EDPB finalises guidelines for GDPR Article 27 EU Representative
Updated: Nov 26, 2019
Please note that this article only addresses the changes to section 4 of EDPB guidelines 03/2018, in respect of the EU Data Protection Representative appointed under Article 27 of GDPR, and not the remainder of the territorial scope guidelines.
On 12 November 2019, the European Data Protection Board met for their 15th Plenary Session and, among a number of agenda items, finalised the wording of their guidance document on the territorial scope of GDPR – guideline document 03/2018 – including clarifications around the appointment and role of the EU Data Protection Representative under Article 27 (the “Guidelines”). The Guidelines were originally issued for consultation almost exactly one year previously (16 November 2018), and the time between the end of the consultation response period (January 2019) and its final publication no doubt indicates the number of submissions they received in response.
It should first be noted that the EDPB’s own summary of the changes states that they aren’t extensive; they noted that they have “maintain[ed] the overall interpretation and methodology presented in the first version of the guidelines”. The principle that the Representative be located in the EU member state where the controller/processor has the largest number of data subjects remains, as does the need for data subjects in other member states to have easy access to the Representative and that the Representative may be held liable for the GDPR violations of their clients.
However, there have been a number of clarifications which are worth noting, and which subtly alter the position of the EU Representative and the non-EU data controller or processor which appoints them. Most notable are:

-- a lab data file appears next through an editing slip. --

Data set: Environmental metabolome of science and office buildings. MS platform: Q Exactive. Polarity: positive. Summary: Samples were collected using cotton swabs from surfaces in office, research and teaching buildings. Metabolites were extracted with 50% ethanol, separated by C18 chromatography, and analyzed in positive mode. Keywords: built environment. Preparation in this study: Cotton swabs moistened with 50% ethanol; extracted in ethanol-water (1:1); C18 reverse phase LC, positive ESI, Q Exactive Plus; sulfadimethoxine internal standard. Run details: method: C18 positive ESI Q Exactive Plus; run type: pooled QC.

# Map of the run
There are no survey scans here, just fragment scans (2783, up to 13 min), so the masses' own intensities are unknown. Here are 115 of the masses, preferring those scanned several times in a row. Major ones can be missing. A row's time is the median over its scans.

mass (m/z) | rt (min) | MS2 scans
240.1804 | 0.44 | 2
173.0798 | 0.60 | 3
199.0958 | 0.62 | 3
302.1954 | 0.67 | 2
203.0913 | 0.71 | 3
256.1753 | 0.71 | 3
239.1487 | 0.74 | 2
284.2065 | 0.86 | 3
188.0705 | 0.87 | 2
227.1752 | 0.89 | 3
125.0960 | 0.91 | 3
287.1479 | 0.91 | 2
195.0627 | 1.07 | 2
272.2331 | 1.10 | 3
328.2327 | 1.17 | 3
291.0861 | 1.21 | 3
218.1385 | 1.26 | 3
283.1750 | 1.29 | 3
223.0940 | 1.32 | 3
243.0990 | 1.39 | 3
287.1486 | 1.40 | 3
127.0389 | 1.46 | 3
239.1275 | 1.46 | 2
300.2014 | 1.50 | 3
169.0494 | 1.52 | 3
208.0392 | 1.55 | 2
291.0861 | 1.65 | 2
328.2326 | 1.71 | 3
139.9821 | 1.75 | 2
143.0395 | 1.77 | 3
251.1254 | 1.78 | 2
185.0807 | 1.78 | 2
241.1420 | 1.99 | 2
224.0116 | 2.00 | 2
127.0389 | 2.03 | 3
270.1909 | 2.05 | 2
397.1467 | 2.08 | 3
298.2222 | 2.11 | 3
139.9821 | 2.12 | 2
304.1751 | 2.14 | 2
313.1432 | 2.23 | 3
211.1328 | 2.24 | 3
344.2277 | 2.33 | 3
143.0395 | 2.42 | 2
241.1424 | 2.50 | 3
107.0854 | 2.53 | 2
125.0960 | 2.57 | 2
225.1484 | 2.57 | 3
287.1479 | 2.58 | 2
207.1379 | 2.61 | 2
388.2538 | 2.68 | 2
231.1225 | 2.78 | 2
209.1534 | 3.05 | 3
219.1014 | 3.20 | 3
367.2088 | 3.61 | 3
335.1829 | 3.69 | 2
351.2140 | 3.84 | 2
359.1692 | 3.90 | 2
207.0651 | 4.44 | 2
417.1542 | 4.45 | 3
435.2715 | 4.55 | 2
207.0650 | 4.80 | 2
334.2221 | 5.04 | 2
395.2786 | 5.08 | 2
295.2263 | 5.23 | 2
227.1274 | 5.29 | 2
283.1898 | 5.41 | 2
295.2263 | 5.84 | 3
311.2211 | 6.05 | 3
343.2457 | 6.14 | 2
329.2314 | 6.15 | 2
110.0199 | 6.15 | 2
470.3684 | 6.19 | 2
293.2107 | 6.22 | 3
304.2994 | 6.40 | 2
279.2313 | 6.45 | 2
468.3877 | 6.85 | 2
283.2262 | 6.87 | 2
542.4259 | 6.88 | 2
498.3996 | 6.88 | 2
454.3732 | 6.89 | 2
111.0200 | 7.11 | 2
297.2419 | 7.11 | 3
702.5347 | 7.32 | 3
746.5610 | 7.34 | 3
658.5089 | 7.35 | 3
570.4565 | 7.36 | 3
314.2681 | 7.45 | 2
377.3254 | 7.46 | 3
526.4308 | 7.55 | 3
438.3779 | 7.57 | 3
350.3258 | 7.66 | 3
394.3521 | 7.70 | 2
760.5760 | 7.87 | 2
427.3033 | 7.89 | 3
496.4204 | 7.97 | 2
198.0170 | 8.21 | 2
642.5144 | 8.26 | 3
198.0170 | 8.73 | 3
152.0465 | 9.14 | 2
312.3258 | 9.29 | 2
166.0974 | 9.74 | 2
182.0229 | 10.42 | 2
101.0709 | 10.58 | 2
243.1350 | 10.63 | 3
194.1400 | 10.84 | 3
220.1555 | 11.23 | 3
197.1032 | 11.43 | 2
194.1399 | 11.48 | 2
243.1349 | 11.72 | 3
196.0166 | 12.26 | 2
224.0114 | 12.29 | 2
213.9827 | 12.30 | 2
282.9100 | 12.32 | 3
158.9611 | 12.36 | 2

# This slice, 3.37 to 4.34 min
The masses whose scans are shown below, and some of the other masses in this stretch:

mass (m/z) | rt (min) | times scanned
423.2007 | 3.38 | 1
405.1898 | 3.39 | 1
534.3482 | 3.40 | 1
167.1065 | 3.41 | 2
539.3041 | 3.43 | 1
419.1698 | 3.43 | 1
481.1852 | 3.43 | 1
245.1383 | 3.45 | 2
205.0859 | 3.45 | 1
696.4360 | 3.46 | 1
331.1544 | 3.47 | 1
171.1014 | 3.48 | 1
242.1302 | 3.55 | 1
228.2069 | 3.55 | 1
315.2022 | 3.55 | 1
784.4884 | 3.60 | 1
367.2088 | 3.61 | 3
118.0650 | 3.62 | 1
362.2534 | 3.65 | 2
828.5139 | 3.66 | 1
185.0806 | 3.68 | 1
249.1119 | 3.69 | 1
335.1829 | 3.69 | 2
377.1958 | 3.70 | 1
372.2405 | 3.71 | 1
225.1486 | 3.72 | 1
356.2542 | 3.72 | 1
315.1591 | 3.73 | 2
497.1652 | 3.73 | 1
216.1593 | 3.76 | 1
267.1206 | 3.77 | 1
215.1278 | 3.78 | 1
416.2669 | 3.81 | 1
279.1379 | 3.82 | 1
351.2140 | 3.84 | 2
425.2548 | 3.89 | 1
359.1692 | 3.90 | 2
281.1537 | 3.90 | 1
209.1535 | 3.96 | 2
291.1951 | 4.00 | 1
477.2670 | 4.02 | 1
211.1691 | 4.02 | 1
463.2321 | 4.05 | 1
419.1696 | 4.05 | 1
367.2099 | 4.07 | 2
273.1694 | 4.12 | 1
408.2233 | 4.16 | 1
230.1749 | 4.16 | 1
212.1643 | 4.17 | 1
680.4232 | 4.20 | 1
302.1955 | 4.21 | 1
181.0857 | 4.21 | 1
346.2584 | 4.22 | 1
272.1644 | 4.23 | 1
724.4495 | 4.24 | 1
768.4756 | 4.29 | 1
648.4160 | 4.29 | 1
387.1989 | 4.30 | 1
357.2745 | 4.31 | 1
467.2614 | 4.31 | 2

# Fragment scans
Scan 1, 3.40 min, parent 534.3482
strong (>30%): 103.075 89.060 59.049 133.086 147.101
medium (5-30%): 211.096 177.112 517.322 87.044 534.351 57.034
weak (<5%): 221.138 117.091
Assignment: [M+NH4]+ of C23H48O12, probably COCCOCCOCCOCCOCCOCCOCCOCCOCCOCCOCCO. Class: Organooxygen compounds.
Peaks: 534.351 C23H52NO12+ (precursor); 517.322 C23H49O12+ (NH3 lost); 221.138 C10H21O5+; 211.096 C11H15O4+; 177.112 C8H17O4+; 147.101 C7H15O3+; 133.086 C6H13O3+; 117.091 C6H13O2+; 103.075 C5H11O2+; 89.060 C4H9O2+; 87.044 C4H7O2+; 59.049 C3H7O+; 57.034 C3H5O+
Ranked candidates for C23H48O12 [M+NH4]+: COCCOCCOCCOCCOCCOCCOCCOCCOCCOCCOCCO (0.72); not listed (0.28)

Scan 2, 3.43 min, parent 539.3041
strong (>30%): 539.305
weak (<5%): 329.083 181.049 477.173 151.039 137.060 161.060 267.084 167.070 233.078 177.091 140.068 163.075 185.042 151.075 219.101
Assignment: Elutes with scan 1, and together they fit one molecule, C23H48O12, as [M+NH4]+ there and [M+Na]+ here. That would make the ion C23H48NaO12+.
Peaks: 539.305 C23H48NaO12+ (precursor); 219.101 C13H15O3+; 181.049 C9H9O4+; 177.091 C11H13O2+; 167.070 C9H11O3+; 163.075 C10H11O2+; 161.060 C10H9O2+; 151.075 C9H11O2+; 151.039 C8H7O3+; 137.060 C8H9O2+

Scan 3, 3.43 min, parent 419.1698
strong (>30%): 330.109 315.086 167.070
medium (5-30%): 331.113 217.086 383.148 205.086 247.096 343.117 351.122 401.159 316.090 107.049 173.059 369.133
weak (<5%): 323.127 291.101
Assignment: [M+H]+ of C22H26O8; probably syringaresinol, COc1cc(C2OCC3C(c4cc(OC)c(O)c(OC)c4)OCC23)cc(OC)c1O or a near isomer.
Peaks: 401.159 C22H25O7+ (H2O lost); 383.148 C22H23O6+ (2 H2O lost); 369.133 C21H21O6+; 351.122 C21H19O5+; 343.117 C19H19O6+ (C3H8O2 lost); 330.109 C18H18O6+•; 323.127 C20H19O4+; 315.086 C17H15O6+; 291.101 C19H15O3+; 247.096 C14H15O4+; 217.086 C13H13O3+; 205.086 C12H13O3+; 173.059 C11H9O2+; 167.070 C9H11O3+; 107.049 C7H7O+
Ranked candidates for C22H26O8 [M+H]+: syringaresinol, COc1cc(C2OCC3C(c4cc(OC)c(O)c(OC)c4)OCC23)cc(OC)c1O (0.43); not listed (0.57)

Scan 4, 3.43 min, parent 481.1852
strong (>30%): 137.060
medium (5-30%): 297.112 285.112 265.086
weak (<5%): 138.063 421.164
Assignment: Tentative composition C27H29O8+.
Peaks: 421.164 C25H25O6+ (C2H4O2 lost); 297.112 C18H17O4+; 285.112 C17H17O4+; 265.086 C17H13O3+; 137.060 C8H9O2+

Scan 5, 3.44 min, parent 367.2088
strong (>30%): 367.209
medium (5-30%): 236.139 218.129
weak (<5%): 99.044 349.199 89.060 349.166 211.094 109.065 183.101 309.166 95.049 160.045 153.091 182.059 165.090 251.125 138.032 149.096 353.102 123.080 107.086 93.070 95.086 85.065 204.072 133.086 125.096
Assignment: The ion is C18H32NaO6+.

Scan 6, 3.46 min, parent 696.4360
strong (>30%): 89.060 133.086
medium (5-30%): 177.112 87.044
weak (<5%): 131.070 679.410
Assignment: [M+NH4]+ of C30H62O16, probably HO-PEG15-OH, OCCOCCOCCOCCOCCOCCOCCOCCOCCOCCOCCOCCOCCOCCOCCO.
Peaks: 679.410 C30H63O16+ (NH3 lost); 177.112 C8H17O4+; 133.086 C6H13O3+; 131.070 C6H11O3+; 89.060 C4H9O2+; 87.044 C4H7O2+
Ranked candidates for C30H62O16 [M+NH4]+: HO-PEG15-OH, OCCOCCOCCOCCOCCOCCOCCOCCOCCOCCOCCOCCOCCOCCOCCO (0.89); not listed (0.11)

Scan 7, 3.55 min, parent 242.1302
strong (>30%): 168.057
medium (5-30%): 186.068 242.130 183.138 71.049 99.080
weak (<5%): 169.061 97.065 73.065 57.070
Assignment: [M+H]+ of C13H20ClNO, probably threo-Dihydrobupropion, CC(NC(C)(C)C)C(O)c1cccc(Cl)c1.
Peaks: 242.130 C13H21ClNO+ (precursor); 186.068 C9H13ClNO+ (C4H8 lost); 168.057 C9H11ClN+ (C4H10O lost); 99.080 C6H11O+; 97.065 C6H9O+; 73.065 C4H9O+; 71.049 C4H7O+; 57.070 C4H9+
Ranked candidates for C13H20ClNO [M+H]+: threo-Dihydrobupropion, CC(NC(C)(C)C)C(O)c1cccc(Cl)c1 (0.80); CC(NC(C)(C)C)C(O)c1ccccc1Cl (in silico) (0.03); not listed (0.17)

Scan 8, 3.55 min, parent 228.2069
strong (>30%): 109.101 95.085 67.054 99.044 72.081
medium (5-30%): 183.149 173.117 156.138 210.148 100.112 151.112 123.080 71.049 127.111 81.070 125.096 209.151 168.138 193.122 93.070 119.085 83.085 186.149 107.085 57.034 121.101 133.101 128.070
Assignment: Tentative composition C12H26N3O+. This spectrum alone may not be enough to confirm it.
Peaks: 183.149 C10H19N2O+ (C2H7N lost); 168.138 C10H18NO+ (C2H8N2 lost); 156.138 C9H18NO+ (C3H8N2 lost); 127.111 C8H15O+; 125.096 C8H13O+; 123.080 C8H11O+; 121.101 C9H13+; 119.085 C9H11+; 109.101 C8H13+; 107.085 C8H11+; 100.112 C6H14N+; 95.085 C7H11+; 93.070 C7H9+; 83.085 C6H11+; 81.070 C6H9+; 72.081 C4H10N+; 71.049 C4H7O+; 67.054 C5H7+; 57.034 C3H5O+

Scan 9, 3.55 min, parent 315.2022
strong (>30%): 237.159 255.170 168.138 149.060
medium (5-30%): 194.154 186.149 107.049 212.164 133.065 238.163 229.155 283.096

Data controllers/processors outside the EU which undertake more than one data processing activity do not need to appoint a separate Representative in respect of each processing activity;
An EU-based data processor should not be appointed the EU Representative of a non-EU company for which it is processing data (other than, presumably, where that processing is limited to what is required to undertake the role of Representative), due to the potential conflict of interests between those roles (similar to the already-included stipulation that the same company should not be appointed as DPO and Representative for the same data controller/processor);
Occasional exemption from appointing a Representative (Article 27(2)(a)):
That “occasional” should be interpreted in line with previous guidance from the Article 29 Working Party, adopted by the EDPB, around exemptions from the obligation to prepare records of processing in line with Article 30 (“ … a processing activity can only be considered as “occasional” if it is not carried out regularly, and occurs outside the regular course of business or activity of the controller or processor”) ;
For the third element required to activate this exemption – whether the processing is “unlikely to result in a risk to the rights and freedoms of natural persons” – that when assessing this element “considerations should be given to both the likelihood and severity of the risk”;
For the public authority exemption (Article 27(2)(b)): whether an entity is considered to fall into this category will depend on how this is defined by the relevant national law and will be assessed by the relevant data protection authority on a case-by-case basis (NOTE: this refers to the national law of the EU member state in which the data subject is based, not the law of the country where the non-EU controller/processor is based, leading to the potential for forum shopping in the event of a GDPR violation by a non-EU quasi-public authority which impacts data subjects across many EU member states);
Article 30 records of processing: